Thursday, July 19, 2018

How Telefonica uses AI / ML to connect the unconnected

This presentation details how Telefonica has been using data science to systematically identify and locate the unconnected and to evolve its networks and operations to sustainably bring connectivity to the most parts of Latin America.

The project Internet para Todos is Telefonica's flagship program to connect the unconnected in LatAm. There are today more than 100 million people who live outside of reliable internet connectivity in the Telefonica footprint. The reasons are multiple, ranging from geography, population density and socio-economical conditions.

Fixed and mobile networks have historically been designed for maximum efficiency in dense, urban environments. Deploying these technologies in remote, low density, rural areas is possible but inefficient, which challenges the financial sustainability of the model.

To deliver internet in these environments in a sustainable manner, it is necessary to increase efficiency through systematic cost reduction, investment optimization and targeted deployments.

Systematic optimization necessitates continuous measurement of the financial, operational, technological and organizational data sets.

1.Finding the unconnected
The first challenge the team had to tackle was to understand how many unconnected there are and where. The data set was scarce and incomplete, census was old and population had much mobility. In this case, the team used high definition satellite imagery at the scale of the country and used neural network models, coupled with census data as training. Implementing visual machine learning algorithms, the model literally counted each house and each settlement at the scale of the country. The model was then enriched with crossed reference coverage data from regulatory source, as well as Telefonica proprietary data set consisting of geolocalized data sessions and deployment maps. The result is a model with a visual representation, providing a map of the population dispersion, with superimposed coverage polygons, allowing to count and localize the unconnected populations with good accuracy (95% of the population with less than 3% false positive and less than 240 meters deviation in the location of antennas).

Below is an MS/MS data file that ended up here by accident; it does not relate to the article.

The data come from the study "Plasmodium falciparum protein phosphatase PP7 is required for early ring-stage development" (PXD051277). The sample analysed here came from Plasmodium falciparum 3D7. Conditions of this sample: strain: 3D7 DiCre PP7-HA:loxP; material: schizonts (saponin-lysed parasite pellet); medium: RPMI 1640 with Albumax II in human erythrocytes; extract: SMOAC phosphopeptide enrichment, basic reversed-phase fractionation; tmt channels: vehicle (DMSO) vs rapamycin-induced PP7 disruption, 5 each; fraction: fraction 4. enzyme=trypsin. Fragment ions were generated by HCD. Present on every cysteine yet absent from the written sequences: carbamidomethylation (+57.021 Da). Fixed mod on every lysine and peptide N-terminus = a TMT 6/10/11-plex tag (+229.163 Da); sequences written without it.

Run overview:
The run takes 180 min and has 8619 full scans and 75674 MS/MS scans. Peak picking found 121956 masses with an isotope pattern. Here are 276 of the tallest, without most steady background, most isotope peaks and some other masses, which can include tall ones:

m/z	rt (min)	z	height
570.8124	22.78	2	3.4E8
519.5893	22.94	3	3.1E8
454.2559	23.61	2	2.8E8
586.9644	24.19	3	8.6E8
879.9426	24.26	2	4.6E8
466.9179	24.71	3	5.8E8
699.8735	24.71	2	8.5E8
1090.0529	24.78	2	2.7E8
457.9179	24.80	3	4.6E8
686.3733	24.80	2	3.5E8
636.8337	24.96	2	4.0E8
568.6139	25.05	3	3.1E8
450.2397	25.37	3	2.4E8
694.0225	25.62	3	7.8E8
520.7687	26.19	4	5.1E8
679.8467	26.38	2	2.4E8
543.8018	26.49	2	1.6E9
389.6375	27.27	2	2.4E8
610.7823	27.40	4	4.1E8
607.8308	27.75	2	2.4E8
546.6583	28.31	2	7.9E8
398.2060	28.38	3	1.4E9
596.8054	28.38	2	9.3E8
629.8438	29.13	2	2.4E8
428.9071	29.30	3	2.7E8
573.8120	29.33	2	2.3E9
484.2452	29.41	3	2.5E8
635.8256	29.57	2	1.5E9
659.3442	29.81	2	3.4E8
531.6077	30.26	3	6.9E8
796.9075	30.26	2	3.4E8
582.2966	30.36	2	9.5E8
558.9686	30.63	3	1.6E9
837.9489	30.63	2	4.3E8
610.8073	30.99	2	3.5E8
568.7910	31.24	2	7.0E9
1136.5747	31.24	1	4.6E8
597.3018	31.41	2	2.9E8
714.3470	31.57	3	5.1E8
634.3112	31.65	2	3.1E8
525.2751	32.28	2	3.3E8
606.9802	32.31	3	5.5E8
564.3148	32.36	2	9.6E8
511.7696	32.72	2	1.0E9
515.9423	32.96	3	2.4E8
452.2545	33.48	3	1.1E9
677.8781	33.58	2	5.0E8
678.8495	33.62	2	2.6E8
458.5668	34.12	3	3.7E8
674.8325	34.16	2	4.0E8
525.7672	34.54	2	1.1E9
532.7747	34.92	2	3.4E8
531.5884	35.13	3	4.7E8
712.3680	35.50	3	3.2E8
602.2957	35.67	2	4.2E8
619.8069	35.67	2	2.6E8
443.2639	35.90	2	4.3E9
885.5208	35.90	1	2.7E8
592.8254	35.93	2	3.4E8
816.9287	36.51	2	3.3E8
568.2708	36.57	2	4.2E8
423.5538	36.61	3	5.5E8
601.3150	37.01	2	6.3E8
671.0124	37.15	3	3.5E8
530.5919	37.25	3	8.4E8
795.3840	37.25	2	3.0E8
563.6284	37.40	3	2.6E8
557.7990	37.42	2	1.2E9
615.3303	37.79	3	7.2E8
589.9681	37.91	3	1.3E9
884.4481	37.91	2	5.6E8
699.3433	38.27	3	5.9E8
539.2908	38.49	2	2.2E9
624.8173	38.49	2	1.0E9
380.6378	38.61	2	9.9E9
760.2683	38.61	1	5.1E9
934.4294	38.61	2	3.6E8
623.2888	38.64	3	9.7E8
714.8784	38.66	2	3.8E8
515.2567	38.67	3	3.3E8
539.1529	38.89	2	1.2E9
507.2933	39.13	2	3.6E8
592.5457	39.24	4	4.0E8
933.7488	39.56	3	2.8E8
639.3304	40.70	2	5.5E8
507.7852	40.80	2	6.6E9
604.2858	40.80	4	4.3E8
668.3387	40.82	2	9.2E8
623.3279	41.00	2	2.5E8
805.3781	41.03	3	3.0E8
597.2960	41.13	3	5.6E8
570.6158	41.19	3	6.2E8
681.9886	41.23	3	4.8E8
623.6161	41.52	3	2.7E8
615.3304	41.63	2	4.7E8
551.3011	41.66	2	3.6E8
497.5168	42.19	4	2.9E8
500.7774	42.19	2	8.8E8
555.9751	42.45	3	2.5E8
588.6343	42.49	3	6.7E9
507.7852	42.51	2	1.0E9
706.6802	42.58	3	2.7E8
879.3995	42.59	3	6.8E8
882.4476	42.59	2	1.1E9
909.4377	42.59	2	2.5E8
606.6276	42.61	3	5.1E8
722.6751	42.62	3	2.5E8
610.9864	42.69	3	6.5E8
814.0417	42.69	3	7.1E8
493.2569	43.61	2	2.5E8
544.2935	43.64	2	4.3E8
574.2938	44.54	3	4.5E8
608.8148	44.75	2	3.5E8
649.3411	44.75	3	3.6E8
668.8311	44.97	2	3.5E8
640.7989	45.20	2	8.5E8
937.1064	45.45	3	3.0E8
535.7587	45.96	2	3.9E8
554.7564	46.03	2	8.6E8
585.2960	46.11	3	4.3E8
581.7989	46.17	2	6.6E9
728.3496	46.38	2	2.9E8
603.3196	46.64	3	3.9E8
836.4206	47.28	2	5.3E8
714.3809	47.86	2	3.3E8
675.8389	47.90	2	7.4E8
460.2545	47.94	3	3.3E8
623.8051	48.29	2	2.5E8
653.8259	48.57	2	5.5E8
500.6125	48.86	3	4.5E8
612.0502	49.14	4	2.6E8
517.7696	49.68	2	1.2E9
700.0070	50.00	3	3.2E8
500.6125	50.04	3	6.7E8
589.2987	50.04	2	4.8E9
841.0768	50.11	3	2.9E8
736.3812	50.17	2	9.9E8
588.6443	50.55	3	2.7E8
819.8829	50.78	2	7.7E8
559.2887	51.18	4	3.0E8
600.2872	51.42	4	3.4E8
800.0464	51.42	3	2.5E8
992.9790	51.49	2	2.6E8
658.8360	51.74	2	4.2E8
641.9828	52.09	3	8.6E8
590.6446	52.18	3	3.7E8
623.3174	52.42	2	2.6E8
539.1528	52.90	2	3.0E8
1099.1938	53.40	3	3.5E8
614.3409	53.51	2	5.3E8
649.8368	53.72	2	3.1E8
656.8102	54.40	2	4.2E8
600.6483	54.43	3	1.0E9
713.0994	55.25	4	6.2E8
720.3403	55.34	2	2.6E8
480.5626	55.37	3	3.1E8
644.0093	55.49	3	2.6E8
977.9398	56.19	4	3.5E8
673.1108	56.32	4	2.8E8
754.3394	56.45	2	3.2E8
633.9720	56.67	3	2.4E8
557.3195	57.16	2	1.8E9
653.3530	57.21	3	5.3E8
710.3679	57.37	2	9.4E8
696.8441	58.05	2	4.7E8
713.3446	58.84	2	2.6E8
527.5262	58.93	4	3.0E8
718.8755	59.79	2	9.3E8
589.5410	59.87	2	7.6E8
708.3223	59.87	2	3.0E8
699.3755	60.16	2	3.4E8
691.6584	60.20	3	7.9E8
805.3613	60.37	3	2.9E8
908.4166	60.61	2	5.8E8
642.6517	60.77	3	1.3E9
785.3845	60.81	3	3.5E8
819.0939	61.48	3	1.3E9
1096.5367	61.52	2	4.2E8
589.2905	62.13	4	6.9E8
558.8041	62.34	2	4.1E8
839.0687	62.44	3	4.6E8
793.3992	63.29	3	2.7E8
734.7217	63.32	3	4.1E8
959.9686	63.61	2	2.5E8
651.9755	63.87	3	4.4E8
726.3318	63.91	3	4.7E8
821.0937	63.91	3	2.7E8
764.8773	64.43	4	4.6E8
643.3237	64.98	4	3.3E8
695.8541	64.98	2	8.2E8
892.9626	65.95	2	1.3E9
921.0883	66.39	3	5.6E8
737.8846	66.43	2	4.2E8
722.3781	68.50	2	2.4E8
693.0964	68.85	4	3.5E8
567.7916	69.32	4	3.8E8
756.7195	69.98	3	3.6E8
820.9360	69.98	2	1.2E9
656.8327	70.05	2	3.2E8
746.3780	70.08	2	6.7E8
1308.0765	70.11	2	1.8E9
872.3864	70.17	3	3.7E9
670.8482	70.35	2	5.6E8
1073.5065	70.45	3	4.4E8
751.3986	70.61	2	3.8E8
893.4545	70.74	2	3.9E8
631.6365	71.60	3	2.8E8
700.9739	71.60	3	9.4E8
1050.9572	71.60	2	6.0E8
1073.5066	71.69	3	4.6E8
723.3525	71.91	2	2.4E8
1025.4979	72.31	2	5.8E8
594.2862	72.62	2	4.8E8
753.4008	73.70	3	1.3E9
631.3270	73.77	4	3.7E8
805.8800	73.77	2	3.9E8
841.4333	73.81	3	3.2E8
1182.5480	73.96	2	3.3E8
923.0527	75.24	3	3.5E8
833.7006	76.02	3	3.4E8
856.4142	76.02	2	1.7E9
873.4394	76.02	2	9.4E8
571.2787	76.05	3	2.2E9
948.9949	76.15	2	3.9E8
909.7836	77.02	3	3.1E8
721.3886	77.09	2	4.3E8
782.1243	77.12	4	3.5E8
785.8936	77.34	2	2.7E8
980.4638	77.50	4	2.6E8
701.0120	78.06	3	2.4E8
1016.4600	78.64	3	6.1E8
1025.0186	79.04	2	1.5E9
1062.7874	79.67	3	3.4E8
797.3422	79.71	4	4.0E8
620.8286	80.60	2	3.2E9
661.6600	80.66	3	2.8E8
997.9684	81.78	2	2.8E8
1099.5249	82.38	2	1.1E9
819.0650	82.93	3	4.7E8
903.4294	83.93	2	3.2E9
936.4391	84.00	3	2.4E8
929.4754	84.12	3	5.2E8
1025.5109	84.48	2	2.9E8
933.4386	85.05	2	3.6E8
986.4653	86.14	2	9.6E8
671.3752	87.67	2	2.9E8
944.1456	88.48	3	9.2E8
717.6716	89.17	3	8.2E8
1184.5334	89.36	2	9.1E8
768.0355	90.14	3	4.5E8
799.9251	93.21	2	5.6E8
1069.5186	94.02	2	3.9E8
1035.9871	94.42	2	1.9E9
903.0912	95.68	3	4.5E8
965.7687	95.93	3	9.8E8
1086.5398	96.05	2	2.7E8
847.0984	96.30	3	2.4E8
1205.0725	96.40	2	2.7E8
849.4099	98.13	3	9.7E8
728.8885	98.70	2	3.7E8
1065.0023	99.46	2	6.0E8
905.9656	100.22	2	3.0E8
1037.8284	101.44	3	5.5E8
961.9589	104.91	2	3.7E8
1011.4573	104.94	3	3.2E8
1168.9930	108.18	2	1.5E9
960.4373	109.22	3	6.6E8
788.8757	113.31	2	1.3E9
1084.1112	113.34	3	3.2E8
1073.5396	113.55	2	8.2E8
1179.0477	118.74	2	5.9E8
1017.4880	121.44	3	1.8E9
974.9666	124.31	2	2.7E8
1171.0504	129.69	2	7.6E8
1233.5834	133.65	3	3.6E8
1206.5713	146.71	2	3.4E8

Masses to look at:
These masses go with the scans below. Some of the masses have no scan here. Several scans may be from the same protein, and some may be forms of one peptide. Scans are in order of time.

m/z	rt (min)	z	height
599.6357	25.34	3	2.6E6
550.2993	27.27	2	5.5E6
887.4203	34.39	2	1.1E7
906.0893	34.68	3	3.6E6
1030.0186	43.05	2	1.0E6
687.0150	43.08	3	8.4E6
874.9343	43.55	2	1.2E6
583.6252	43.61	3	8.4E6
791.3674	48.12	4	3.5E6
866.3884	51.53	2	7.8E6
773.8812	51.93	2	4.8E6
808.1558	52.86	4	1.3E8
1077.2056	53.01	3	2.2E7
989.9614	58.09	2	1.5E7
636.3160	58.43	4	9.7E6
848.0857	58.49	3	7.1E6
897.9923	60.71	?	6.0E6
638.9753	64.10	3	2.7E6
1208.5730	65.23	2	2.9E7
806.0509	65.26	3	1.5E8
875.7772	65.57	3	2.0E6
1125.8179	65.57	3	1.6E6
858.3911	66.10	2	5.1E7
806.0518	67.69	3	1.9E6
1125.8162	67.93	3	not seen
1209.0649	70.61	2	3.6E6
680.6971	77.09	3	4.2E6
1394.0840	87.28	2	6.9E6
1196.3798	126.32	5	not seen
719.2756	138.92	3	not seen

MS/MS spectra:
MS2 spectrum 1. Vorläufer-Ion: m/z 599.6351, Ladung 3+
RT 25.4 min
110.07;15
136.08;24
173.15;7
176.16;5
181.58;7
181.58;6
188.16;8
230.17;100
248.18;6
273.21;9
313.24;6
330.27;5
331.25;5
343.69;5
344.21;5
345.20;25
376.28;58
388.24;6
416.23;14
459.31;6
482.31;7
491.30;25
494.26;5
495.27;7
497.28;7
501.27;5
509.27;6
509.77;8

2. Optimizing transport
Transport networks are the most expensive part of deploying connectivity to remote areas. Optimizing transport route has a huge impact on the sustainability of a network. This is why the team selected this task as the next challenge to tackle.
The team started with adding road and infrastructure data to the model form public sources, and used graph generation to cluster population settlements. Graph analysis (shortest path, Steiner tree) yielded population density-optimized transport routes.

3. AI to optimize network operations
To connect very remote zones, optimizing operations and minimizing maintenance and upgrade is key to a sustainable operational model. This line of work is probably the most ambitious for the team. When it can take 3 hours by plane and 4 days by boat to reach some locations, being able to make sure you can detect, or better, predict if / when you need to perform maintenance on your infrastructure. Equally important is how your devise your routes so that you are as efficient as possible. In this case, the team built a neural network trained with historical failure analysis and fed with network metrics to provide a model capable of supervising the network health in an automated manner, with prediction of possible failure and optimized maintenance route.
I think that the type of data driven approach to complex problem solving demonstrated in this project is the key to network operators' sustainability in the future. It is not only a rural problem, it is necessary to increase efficiency and optimize deployment and operations to keep decreasing the costs.